London has loved the 2012 Olympics and Paralympics, and UAL students, staff and alumni are no different. Here are a few of our favourite ways in which the University has contributed to or been inspired by London 2012.

Central Saint Martins lecturer designs Paralympic medals

Senior lecturer in BA Jewellery Design Lin Cheung was chosen to design the more than 2,100 medals that were presented at the Paralympic Games. Her design represents Spirit in Motion and was inspired by a sculpture of the goddess Nike at the British Museum.

Read more here

Students celebrate Shakespeare

As part of the World Shakespeare Festival included in the Cultural Olympiad, UAL students explored the drama and emotion of the Bard’s works through a variety of approaches. This ranged from Hanna Bischof’s Talking Dots, which colour-codes the emotions of Shakespearean characters in the form of 60,000 dots, to Ophelia’s Skull by Owen Woonyung Lee, which eerily creates a music box within a skull to illustrate “the melancholic beauty of death”.

Read more here

Fashion graduate’s Olympic Dream

Amongst the eclectic and exciting designs at Central Saint Martins’ MA Fashion show at London Fashion Week, the work of Luke Brooks took a distinctly Olympian theme. Joint winner of the L’Oréal Professionnel Creative Award 2012, Luke explained that with London 2012 all around “I’ve been touched imaginatively by some of its tentacles”.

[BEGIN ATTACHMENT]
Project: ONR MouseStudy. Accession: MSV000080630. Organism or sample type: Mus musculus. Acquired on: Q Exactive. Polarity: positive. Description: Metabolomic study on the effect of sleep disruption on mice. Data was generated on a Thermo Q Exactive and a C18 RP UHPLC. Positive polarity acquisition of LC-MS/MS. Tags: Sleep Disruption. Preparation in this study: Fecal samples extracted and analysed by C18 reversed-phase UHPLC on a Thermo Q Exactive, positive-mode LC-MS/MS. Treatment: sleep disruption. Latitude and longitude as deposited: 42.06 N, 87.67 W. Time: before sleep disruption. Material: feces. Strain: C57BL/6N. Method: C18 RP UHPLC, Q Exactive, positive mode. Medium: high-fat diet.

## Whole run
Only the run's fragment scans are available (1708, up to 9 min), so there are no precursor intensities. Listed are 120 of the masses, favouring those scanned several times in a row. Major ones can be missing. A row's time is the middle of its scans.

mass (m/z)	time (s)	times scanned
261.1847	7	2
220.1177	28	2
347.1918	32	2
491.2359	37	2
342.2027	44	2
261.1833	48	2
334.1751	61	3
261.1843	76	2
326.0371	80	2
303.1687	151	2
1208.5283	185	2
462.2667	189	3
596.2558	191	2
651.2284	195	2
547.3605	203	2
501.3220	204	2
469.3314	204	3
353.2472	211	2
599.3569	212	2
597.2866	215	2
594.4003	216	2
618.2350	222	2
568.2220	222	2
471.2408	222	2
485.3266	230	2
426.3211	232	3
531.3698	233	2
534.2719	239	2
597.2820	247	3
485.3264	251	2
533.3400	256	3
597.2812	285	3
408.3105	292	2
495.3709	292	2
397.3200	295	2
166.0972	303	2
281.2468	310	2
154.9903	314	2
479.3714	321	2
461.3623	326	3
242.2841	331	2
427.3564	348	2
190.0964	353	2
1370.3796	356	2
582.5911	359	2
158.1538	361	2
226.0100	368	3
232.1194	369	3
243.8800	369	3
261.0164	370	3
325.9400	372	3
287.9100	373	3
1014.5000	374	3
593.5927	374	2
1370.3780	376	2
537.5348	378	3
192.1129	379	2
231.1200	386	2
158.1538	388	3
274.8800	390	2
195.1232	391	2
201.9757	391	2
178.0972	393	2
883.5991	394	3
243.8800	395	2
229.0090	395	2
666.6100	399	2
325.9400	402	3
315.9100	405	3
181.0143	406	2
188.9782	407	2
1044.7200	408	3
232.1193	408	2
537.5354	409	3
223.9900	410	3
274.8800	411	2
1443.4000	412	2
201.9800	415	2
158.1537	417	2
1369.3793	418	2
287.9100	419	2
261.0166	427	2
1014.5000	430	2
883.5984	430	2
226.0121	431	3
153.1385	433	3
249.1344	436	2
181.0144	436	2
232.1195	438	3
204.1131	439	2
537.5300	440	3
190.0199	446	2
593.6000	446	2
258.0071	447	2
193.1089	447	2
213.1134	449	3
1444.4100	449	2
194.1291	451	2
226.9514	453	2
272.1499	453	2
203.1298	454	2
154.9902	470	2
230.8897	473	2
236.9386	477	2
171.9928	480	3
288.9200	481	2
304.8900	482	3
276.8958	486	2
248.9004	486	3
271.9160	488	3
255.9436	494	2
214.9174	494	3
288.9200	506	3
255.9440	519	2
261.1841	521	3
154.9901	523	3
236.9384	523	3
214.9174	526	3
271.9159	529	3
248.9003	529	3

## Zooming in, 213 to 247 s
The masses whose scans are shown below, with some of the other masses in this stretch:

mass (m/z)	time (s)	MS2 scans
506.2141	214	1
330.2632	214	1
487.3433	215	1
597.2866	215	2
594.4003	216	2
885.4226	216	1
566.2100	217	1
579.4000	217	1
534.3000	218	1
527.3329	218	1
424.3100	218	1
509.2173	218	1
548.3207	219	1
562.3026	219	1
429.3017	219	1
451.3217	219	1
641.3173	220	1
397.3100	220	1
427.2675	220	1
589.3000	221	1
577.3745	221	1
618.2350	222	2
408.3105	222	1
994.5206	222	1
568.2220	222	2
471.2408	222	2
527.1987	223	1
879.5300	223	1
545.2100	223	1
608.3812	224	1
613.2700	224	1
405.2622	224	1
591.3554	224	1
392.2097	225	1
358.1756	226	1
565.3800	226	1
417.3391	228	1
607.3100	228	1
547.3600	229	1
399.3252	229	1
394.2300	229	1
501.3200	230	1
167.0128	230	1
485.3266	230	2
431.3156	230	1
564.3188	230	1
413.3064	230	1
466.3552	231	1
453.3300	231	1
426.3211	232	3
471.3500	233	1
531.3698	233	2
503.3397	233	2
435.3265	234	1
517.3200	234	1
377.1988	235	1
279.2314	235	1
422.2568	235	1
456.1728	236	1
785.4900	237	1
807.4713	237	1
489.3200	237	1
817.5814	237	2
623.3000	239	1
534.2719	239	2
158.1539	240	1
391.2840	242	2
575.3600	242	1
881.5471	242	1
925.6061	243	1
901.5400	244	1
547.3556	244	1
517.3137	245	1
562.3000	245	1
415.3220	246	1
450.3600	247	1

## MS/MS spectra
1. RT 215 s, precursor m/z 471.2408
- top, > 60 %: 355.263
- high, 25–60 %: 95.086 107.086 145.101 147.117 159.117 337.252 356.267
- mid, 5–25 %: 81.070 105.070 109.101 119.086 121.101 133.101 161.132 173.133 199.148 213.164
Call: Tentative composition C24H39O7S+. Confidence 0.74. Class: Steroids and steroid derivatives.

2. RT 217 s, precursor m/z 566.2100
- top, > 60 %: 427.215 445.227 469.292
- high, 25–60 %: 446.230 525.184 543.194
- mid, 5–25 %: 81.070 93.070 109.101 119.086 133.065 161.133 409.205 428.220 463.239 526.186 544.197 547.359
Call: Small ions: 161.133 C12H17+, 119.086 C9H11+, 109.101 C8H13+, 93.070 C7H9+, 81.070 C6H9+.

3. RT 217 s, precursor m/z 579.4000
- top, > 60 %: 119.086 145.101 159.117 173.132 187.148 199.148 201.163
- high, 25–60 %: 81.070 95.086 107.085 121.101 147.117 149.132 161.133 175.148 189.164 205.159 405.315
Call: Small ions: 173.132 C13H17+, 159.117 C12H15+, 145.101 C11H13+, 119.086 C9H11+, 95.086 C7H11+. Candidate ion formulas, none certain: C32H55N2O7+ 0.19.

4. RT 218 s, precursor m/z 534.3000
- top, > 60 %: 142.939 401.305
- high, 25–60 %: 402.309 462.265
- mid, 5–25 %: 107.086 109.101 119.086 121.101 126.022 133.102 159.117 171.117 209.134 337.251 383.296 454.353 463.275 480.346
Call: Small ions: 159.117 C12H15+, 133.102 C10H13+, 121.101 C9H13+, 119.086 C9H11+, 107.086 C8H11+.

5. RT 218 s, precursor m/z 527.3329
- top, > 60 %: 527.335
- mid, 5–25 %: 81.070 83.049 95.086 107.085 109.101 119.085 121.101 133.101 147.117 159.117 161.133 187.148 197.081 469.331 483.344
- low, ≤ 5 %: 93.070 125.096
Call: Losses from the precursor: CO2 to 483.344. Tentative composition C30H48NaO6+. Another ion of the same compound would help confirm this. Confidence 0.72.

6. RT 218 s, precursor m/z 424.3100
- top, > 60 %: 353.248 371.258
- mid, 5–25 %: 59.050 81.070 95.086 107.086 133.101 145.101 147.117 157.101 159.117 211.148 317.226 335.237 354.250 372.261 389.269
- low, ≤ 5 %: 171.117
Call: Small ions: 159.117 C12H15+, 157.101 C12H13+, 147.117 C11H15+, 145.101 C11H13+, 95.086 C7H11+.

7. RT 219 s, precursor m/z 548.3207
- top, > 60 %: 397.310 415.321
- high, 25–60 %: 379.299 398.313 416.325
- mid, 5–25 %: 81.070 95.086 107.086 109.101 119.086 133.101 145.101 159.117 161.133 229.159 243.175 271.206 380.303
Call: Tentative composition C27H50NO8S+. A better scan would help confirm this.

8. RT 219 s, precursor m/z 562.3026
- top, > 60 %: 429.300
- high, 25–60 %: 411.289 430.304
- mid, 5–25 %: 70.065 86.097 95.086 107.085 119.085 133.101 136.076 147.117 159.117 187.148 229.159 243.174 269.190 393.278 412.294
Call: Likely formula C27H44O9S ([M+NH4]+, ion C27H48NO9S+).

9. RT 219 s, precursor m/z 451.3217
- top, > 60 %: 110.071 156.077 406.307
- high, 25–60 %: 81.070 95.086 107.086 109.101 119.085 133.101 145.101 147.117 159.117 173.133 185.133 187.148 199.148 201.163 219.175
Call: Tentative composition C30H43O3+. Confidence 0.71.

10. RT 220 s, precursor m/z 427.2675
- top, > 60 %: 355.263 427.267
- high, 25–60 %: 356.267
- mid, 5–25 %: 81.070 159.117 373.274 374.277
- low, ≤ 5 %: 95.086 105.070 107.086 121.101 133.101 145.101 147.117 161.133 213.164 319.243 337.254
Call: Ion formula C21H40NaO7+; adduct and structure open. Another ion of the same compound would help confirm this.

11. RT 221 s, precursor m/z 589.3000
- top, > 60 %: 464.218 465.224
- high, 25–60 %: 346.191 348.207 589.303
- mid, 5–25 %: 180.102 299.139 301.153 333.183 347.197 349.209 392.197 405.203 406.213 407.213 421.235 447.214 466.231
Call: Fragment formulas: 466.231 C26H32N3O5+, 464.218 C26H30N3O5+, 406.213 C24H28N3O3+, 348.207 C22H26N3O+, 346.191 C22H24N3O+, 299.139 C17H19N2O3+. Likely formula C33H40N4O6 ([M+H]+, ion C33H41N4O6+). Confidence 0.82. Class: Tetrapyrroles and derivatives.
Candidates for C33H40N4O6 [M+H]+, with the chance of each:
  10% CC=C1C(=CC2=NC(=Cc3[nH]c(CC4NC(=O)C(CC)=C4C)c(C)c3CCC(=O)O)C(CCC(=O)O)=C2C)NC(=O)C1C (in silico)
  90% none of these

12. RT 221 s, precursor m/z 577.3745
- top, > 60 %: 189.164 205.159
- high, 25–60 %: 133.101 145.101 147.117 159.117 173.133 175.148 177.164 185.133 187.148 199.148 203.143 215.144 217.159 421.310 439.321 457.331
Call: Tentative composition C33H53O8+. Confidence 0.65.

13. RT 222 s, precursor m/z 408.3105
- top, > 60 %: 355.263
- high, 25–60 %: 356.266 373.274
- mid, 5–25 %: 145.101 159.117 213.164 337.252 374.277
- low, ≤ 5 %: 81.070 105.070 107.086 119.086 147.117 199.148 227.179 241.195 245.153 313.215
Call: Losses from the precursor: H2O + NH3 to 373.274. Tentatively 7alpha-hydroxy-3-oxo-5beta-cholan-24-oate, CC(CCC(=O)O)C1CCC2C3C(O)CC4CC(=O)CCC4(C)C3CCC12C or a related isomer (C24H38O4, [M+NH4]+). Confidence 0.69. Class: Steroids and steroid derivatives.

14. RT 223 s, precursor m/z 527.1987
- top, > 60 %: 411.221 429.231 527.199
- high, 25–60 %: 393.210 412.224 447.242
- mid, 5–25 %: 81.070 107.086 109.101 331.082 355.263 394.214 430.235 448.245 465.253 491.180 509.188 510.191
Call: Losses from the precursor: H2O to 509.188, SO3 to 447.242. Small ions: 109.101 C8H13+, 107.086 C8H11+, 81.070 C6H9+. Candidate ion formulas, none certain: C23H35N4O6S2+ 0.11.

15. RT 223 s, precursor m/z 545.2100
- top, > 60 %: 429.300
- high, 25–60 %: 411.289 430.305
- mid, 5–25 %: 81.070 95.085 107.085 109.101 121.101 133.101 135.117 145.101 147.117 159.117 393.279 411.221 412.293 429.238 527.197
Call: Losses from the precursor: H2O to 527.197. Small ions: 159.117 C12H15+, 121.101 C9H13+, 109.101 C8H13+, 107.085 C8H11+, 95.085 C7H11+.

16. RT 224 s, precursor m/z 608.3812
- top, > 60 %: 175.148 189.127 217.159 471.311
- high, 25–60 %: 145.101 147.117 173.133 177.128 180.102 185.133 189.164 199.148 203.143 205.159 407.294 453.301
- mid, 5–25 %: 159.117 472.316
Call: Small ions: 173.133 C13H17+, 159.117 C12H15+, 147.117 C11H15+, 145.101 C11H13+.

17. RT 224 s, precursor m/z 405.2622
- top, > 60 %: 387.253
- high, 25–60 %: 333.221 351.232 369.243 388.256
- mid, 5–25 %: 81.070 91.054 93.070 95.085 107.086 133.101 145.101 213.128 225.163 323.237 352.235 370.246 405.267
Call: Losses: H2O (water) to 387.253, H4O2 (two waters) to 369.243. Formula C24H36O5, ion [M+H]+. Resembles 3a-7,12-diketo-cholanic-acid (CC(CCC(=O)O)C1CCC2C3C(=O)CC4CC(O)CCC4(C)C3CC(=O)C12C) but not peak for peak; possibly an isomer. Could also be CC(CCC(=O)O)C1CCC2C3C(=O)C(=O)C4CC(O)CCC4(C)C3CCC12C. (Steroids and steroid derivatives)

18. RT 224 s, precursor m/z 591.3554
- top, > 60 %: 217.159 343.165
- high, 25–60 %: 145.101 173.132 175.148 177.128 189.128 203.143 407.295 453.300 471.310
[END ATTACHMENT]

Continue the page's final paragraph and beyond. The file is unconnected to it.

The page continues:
Read more here

Body casting Olympians

Sculptor and Chelsea alumna Louise Giblin spent the year before London 2012 working on a unique Olympian venture: body casting five British sporting heroes. The results are timeless sculptures of Kriss Akabusi, Dame Kelly Holmes, Sally Gunnell, Darren Leach and London 2012 medal-winner Beth Tweddle. In each case, she used a special technique for body casting subjects and applied designs to the surface of the resulting clay torso.

Read more here

This is just the tip of the iceberg – see much, much more on the UAL 2012 blog

Jo Morrison, Digital Projects Director at UAL, who coordinated the University’s response to the Games, says:

“Watching Oscar Pistorius receive the gold medal designed by Lin Cheung, learning that the stellar student work for the RSC’s Cultural Olympiad digital project reached over one million people, and UAL’s award in recognition of our creative and cultural contribution to London 2012 are just three of my personal highlights of the Games.

“It has been terrific to lead our engagement with London 2012, and to work with colleagues across UAL to develop such a valuable and meaningful narrative. The importance of the creative sector to the success of the Olympic and Paralympic Games was immense, and UAL’s community played a huge part.”